Remind Me Again, What Good Are Gophers?

Author: Meera, October 27, 2013


Cecile Brunner forms an arch over a fountain, creating a quiet place for meditation

Cecile Brunner forms an arch over a statue of the Virgin Mary in one of the prettiest and most peaceful areas of my garden


The lovely Cecile Brunner rose that serves as the anchor for a small meditation garden on the northwest side of my little farmhouse suddenly appears yellowed, leafless, and lifeless. Honest to goodness, she looks like she’s croaked. It’s certainly a strange turn of events, since she had numerous new canes and the leaves were shiny and healthy only a week ago.


There is a small eruption of new dirt nearby–suggestive of moles (insect eaters) and gophers (vegetarians) and maybe voles–(voles eat roots but  don’t leave mounds). So my rose problem might actually be two-fold–either way–it’s underground.


I could dig and back fill those tunnels with dirt and maybe I should. I’ve heard you can break a leg stepping into a gopher hole and I’m not talking livestock here. I wonder if the vole and gopher are sharing a network of tunnels down there dead-ending in the gopher’s bunker.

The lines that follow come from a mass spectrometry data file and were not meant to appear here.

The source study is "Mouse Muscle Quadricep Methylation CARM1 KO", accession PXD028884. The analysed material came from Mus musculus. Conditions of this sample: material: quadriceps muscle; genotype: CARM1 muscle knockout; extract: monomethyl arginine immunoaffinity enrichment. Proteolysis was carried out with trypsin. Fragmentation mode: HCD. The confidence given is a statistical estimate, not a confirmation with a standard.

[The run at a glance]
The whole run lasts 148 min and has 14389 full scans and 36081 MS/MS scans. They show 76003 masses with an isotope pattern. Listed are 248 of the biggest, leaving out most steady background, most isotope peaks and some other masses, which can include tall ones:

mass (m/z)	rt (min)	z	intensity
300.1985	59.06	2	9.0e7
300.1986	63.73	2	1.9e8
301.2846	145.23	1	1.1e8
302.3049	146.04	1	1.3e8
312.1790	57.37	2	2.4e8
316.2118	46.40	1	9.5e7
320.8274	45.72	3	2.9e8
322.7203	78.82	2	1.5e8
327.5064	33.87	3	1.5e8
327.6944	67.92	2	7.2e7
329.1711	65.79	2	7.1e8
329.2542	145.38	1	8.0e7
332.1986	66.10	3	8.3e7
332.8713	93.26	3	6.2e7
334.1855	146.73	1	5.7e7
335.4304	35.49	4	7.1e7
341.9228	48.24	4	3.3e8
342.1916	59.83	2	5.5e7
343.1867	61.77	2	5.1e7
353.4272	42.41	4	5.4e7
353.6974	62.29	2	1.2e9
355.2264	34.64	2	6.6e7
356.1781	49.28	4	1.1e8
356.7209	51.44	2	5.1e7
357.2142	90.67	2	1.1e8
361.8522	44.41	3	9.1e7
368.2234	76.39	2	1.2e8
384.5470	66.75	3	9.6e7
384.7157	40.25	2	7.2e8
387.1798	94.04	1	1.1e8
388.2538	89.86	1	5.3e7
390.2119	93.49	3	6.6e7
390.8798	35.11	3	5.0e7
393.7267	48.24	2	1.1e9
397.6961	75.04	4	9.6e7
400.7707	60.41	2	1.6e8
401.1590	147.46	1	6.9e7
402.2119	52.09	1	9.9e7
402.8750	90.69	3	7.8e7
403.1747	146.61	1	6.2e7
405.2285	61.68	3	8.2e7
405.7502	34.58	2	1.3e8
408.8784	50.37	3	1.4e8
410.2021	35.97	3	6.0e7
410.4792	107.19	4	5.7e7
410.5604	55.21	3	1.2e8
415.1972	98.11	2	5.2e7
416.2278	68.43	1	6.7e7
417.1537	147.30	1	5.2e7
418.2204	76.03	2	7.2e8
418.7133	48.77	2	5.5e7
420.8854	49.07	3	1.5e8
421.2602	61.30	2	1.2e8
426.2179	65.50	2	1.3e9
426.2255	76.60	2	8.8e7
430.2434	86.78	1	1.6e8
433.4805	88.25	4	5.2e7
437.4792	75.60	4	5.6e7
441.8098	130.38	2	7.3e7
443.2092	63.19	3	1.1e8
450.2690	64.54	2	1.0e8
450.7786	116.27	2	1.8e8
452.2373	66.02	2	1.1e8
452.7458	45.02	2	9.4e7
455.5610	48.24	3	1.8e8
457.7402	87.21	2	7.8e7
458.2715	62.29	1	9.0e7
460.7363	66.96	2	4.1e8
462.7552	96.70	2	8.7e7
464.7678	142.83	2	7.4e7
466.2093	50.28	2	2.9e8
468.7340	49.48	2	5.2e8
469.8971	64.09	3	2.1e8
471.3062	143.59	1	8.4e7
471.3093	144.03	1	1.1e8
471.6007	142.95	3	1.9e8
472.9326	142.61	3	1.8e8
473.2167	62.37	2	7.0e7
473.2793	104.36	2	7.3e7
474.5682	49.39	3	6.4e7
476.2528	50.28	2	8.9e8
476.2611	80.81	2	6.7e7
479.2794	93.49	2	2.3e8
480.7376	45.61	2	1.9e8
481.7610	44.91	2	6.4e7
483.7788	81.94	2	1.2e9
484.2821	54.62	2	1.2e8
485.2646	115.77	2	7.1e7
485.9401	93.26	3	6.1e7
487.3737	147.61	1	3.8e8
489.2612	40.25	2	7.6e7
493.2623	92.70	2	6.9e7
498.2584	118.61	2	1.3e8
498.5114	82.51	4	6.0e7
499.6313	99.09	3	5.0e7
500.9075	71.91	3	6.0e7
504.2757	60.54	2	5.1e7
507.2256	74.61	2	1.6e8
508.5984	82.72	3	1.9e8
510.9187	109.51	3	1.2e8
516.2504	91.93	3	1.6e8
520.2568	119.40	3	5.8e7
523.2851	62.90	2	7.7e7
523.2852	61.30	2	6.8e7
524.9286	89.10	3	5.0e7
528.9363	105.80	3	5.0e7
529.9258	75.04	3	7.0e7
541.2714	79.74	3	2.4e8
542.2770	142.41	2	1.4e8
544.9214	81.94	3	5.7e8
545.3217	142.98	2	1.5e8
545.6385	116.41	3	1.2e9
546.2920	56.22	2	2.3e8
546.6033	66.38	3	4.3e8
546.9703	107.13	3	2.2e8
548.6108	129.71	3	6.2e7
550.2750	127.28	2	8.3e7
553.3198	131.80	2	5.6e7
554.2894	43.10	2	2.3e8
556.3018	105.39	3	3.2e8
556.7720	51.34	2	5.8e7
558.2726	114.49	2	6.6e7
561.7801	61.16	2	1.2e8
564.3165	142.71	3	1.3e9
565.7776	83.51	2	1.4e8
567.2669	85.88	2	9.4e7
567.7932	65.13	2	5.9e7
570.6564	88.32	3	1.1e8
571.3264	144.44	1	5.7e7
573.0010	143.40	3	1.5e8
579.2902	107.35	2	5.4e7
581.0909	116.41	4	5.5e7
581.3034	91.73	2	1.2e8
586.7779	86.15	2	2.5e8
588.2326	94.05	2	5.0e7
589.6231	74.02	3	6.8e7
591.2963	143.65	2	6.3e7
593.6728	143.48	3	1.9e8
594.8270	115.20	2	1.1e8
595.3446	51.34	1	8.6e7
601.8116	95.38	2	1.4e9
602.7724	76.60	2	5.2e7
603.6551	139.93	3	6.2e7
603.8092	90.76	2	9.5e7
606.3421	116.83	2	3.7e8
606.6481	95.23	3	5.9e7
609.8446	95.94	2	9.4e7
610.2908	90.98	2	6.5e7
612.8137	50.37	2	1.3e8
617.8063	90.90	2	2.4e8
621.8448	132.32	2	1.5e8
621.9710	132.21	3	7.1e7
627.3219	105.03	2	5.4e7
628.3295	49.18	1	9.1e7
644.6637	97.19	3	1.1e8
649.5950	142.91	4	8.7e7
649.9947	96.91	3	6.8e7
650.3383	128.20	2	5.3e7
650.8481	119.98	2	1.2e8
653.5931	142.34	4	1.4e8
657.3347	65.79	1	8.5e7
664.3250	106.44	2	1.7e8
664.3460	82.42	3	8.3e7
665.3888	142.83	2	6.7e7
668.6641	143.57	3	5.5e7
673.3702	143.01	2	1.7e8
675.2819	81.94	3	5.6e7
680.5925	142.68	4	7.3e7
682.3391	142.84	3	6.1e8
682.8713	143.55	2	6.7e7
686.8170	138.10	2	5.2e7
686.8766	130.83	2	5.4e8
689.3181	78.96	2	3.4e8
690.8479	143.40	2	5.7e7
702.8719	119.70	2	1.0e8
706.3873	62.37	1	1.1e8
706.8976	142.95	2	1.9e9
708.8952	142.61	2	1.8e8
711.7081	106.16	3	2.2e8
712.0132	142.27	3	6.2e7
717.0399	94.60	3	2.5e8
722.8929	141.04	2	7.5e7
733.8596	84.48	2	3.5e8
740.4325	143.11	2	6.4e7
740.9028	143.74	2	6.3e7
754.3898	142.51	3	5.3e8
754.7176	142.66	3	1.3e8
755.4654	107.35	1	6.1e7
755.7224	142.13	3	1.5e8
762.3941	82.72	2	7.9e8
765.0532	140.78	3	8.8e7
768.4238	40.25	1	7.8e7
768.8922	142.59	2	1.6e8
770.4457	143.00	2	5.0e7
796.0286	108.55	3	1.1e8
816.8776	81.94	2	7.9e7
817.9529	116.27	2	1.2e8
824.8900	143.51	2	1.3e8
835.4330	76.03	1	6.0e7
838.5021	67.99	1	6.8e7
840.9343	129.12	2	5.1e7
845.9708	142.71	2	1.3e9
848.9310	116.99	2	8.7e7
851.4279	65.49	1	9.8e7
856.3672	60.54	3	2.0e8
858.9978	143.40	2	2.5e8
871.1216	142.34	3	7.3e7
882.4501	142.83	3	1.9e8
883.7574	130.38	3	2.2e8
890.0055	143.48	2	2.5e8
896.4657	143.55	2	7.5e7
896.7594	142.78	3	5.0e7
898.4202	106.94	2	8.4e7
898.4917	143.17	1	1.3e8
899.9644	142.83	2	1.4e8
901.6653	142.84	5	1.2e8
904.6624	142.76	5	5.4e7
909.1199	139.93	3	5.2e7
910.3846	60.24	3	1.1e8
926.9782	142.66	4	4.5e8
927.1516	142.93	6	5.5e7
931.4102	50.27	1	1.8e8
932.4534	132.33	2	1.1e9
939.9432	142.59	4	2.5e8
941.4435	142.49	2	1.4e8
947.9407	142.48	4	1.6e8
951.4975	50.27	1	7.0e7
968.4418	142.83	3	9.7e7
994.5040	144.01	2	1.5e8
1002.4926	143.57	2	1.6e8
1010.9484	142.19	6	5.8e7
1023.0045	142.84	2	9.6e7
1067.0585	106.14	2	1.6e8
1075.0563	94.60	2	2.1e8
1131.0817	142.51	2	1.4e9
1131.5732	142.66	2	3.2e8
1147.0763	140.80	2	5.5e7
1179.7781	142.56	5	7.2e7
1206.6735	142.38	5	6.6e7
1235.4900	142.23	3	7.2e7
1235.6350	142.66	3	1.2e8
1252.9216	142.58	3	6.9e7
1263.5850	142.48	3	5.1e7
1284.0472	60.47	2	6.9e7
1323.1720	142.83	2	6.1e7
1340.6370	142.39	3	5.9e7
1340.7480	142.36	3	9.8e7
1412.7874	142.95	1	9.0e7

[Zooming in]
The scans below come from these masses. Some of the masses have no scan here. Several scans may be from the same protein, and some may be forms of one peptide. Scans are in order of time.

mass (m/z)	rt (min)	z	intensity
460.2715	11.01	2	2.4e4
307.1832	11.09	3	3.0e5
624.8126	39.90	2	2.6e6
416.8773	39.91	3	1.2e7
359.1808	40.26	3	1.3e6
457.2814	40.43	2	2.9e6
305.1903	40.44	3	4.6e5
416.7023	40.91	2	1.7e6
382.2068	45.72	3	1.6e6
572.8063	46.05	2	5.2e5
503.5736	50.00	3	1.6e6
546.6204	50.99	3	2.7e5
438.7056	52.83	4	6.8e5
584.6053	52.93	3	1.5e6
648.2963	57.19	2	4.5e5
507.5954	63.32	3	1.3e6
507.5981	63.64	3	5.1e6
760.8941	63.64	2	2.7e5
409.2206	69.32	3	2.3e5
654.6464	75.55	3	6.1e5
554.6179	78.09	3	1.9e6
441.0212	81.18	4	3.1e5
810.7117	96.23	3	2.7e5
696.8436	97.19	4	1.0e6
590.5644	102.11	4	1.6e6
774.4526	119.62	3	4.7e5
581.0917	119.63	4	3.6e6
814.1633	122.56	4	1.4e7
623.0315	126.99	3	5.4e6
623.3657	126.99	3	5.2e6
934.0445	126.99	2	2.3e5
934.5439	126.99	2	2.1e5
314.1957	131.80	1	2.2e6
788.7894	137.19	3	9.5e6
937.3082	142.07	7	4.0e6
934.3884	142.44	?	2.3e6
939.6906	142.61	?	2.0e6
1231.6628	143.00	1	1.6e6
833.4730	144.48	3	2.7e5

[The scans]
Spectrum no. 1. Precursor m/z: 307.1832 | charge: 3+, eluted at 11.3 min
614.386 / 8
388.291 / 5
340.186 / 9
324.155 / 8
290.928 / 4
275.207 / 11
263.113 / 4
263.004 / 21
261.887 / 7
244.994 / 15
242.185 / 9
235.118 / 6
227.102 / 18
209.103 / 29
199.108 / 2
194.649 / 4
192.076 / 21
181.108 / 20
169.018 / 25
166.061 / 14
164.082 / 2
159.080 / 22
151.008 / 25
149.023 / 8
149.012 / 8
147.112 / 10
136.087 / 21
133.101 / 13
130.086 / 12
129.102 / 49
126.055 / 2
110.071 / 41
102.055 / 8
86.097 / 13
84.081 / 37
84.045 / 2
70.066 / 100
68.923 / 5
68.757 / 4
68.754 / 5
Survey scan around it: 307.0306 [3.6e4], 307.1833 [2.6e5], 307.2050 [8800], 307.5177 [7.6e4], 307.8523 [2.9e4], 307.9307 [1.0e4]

I gave the poor rose a big drink of water as soon as I discovered her condition, not knowing what else to do. As I stood there, watering with hose in hand, I saw the earth around the rose’s root cave in. Seriously?


So I’m thinking there must be a one heck of a big tunnel. This is war! I decide to stick the hose right into the tunnel and fill it with as much water as that hole will hold . . . and then some.



You might expect purple iris to bloom around Easter but in late October?

You might expect purple iris to bloom around Easter but in late October?



Strangely, while I’m dealing with the rose problem, I look past the fresh dirt mound and notice that one of the Dutch purple irises in a bed of a hundred or more has broken into full bloom. What gives? Those beauties normally bloom around Easter. I wonder why the voles haven’t attacked the rhizomes of the irises.


The condition of the Cecile Brunner climbing rose breaks my heart. Maybe she’ll spring back to life to bloom again next spring. For now, I’ll clip the beautiful iris and tuck it into a vase with some roses from other bushes on the farmette.  That done, I’ll put an all-out effort into finding out  how to get rid of those underground buck-tooth bandits . . . for good. Feel free to leave me your ideas. I’ve tried almost everything I’ve read on the Internet.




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